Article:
What certain colours say about your brand
Do you think really there’s no discernible difference between your logo in salmon pink as opposed to rose pink? Think again. Colour determines 60 to 90% of how a buyer will react and feel about your brand. Colour theory is knowing the effects colour has on people, it’s an incredibly valuable expertise that designers can master and offer to their clients.
Here’s our take on five popular colours and what they say about a brand:
We all associate red with anger, right? But what’s really going on with red? Red is an active colour which attracts attention. It encourages us to take action and can change our mood from calm to very not calm! The colour red stimulates our nervous system and even slightly increases our blood pressure. It is often used to indicate danger, fire or other very stressful things.
However, depending on the shade or tone of red used, it could also indicate strawberry fields, summer or most commonly love. If used correctly it can portray your brand as a strong leader.
> Red works well for brands in the field of:
When someone says they’re feeling blue, we take it to mean they’re feeling down. But blue is often associated with calmness and reliability. Blue makes us feel creative, peaceful and when used in branding blue instills trust. Unlike red’s ability to draw a physical reaction, blue induces a mental reaction that allows us to destress, calm down, and put things into place. It’s a universal colour which works for almost everything and is one of the most liked colours in the world. It is often used in health, wellbeing and sometimes ecology.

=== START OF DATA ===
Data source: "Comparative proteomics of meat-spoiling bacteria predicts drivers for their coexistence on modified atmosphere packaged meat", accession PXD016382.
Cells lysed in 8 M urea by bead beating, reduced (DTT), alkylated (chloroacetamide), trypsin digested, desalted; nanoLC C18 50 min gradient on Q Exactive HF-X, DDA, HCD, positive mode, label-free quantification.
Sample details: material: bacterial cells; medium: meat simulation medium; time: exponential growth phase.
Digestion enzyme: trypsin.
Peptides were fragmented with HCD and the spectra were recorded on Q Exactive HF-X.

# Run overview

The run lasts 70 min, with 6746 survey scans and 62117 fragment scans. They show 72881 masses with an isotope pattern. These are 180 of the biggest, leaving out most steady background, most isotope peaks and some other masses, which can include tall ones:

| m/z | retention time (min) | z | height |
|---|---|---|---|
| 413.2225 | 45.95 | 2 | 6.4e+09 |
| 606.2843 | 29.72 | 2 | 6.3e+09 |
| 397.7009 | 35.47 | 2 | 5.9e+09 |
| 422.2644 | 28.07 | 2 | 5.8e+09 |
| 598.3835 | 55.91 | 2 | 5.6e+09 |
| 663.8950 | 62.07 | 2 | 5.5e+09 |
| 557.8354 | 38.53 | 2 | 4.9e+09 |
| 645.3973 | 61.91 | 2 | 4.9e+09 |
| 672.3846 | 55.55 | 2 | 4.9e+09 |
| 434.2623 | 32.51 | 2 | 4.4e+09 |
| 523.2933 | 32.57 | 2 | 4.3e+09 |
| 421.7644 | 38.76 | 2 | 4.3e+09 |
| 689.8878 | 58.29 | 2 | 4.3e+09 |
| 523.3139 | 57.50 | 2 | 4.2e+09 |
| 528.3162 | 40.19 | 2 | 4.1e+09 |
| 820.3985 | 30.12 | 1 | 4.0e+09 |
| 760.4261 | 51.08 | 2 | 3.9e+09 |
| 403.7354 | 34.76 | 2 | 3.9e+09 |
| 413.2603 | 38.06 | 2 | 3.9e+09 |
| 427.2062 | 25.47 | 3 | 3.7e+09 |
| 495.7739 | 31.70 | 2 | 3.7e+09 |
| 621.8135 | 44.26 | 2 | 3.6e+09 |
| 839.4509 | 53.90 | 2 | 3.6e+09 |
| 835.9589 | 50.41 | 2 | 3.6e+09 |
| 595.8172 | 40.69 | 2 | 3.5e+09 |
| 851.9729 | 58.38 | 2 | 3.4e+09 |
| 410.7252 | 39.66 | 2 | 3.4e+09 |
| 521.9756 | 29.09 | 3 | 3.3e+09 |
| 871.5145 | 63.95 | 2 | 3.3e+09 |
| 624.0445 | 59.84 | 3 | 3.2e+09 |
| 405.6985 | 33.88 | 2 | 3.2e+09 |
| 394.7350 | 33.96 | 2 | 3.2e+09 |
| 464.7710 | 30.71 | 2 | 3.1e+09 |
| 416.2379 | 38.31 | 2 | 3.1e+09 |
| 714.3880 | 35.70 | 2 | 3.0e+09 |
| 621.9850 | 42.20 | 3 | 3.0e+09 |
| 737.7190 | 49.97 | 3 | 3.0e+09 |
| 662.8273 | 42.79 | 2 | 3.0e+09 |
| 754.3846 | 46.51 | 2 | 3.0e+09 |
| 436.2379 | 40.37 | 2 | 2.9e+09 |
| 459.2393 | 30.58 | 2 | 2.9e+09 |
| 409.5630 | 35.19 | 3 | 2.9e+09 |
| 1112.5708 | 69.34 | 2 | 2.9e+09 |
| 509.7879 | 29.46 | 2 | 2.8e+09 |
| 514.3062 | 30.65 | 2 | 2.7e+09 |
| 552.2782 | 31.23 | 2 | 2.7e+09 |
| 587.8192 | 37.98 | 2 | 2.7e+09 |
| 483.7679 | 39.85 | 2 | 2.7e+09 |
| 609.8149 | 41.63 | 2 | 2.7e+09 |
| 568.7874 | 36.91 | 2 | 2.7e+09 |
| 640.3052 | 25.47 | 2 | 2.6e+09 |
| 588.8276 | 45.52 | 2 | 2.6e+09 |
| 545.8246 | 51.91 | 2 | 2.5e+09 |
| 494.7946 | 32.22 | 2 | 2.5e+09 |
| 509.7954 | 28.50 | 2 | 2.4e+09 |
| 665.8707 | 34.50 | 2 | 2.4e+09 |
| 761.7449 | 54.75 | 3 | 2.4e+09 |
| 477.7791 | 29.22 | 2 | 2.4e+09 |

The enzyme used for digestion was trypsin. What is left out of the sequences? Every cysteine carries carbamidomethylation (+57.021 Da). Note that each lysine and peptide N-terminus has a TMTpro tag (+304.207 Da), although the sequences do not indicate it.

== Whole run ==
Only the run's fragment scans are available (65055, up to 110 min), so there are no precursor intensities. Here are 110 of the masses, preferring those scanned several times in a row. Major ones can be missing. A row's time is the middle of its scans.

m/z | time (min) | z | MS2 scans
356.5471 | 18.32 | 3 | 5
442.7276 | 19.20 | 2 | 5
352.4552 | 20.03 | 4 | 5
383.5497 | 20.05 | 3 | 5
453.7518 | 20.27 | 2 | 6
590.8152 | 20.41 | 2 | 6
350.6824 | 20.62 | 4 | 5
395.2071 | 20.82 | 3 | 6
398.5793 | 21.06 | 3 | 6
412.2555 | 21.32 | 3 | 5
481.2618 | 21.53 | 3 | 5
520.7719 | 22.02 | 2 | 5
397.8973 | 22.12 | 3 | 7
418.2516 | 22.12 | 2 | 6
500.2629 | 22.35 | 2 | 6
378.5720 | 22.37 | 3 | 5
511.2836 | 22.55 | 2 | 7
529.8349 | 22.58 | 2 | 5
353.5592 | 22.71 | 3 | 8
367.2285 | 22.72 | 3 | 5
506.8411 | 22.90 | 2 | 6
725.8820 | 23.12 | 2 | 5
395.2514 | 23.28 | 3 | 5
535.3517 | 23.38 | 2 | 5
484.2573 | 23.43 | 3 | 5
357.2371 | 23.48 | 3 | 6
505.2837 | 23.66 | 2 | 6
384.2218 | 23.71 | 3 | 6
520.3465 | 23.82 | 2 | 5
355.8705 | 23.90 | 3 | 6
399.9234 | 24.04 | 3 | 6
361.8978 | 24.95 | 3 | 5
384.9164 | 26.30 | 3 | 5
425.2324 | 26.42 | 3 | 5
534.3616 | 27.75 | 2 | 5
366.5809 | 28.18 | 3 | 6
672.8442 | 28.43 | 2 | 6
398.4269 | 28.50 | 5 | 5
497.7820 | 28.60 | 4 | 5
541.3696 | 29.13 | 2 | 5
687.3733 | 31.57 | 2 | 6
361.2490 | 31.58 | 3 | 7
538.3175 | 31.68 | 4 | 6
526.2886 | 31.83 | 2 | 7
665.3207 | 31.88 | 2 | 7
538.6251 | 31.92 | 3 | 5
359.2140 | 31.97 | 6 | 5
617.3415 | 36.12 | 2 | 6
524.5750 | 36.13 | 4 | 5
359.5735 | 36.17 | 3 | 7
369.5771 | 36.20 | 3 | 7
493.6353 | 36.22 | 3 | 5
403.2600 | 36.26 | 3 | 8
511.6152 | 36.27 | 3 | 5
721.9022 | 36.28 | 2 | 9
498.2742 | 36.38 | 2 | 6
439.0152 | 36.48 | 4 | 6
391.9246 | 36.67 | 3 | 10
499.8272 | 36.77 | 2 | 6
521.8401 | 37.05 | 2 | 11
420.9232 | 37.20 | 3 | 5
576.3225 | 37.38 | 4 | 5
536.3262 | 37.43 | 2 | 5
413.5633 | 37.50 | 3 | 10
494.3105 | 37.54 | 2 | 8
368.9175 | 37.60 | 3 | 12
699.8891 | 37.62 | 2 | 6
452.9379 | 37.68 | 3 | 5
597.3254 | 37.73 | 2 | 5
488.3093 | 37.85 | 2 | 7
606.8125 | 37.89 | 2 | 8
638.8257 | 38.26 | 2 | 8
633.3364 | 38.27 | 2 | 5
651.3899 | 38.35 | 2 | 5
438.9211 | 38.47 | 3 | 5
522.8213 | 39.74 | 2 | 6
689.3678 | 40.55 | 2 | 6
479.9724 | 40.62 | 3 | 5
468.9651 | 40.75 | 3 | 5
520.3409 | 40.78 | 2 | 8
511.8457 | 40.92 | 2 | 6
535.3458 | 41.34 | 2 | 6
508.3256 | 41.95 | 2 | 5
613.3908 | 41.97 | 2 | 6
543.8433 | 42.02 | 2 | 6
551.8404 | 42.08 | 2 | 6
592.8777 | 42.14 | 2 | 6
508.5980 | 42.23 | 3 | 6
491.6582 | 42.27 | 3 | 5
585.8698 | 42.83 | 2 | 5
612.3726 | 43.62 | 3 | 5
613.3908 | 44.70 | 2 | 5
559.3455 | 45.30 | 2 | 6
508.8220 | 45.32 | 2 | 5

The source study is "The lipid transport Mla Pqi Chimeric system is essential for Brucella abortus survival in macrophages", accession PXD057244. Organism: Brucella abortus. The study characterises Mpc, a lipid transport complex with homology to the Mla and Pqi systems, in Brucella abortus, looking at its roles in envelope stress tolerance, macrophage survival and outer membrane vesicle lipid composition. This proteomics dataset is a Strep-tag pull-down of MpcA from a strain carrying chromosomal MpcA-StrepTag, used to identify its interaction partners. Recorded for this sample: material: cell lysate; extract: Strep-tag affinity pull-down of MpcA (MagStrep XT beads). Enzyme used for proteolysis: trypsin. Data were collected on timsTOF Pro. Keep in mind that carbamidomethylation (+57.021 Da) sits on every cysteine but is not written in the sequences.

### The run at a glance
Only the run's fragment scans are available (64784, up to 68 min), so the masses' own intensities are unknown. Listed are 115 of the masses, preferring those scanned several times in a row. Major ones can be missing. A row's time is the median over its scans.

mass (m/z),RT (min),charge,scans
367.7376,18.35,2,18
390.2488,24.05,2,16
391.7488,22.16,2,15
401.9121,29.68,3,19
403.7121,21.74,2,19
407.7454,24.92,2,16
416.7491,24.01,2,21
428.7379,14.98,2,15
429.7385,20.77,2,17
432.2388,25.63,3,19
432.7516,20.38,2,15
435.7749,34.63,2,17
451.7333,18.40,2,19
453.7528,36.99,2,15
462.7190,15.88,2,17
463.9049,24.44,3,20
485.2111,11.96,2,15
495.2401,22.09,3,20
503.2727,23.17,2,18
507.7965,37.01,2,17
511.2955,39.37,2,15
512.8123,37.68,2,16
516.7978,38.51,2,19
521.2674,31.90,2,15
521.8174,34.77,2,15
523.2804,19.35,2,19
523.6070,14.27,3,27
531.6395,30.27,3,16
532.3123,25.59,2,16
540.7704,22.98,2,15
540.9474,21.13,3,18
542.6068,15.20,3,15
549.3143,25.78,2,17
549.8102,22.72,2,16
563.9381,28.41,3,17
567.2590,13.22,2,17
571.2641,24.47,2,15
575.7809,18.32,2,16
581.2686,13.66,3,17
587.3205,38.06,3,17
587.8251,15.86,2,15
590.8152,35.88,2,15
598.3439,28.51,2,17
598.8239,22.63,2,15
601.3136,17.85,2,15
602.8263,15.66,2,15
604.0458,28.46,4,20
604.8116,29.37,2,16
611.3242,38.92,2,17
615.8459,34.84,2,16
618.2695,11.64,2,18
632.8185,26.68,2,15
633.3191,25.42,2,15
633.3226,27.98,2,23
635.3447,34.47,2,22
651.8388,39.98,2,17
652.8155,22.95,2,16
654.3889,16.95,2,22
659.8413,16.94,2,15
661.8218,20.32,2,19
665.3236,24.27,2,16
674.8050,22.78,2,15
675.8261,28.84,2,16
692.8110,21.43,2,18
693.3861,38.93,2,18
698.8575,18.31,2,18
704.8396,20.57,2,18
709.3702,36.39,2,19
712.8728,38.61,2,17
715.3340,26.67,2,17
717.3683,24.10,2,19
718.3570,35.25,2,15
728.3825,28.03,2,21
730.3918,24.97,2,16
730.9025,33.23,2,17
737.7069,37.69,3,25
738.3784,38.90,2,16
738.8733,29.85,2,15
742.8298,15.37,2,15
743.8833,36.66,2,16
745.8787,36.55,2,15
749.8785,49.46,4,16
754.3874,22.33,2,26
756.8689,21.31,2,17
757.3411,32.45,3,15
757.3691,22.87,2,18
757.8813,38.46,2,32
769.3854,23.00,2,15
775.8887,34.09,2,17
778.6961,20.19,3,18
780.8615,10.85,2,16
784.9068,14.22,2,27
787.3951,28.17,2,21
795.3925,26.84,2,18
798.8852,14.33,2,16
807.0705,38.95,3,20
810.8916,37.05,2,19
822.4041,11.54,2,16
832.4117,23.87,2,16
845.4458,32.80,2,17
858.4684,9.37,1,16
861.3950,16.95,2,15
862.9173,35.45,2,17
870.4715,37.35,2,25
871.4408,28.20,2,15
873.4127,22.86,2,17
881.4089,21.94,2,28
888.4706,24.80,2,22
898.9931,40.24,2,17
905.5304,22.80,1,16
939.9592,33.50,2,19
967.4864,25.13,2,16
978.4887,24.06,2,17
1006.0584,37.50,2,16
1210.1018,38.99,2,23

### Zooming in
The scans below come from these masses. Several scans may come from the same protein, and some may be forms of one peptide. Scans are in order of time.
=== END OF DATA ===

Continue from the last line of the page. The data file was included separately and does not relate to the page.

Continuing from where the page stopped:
> Blue works well for brands in the field of:
They call me mellow yellow, quite rightly? Quite wrongly. In fact yellow is the most energetic colour and is associated with joy, happiness, cheerfulness and optimism. Yellow lifts spirits, increases confidence and provides inspiration. It’s the first colour infants respond to and stimulates brain activity and improves focus. Yellow is often used to convey childhood and humour. If used in a golden palette, it’s associated with status and money. It is often used by travel agencies for its association with the sun.
> Yellow works well for brands in the field of:
Are you green with envy or maybe you’re going green for our planet? Green is the colour of nature, freshness, calmness and is associated with our Emerald Isle. Green is often used for its calming effect – take for example the “green room” where performers wait before they’re brought onstage or onscreen. Green is one of the most-seen colours in nature and in fact it is the colour the human eye can see best. If you want to portray health, rest and to relieve stress, green is the colour for your brand. Green is associated with ecology, sustainability and doing good. It is correlated with Ireland and is often used in government agencies or semi-public bodies. Green is also related to money and works for the finance industry.
> Green works well for brands in the field of:
Black gets a bad rap in our language: blacking out, black Monday, black plague, black magic, black sheep, blackmail, black market…need we go on? But black is also associated with clarity, sophistication and minimalism. Black is in fact an absence of all the colours and is a great colour for high contrast and easy legibility. So what does it say about a brand? Black oozes high end – think Chanel, Brown Thomas, and A-class cars. It’s also a great colour for minimalist branding in anything from beauty and fashion to finance and banking. What it does is sets your brand apart from the competition.
> Black works well for brands in the field of:
At Design Clinic we are experts in colour theory – we could nerd on about it all day. We love working with brands to establish themselves with the right colour palette – whether that’s rainbows and sunshine yellow or give me your credit card now black.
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Photo by davisuko on Unsplash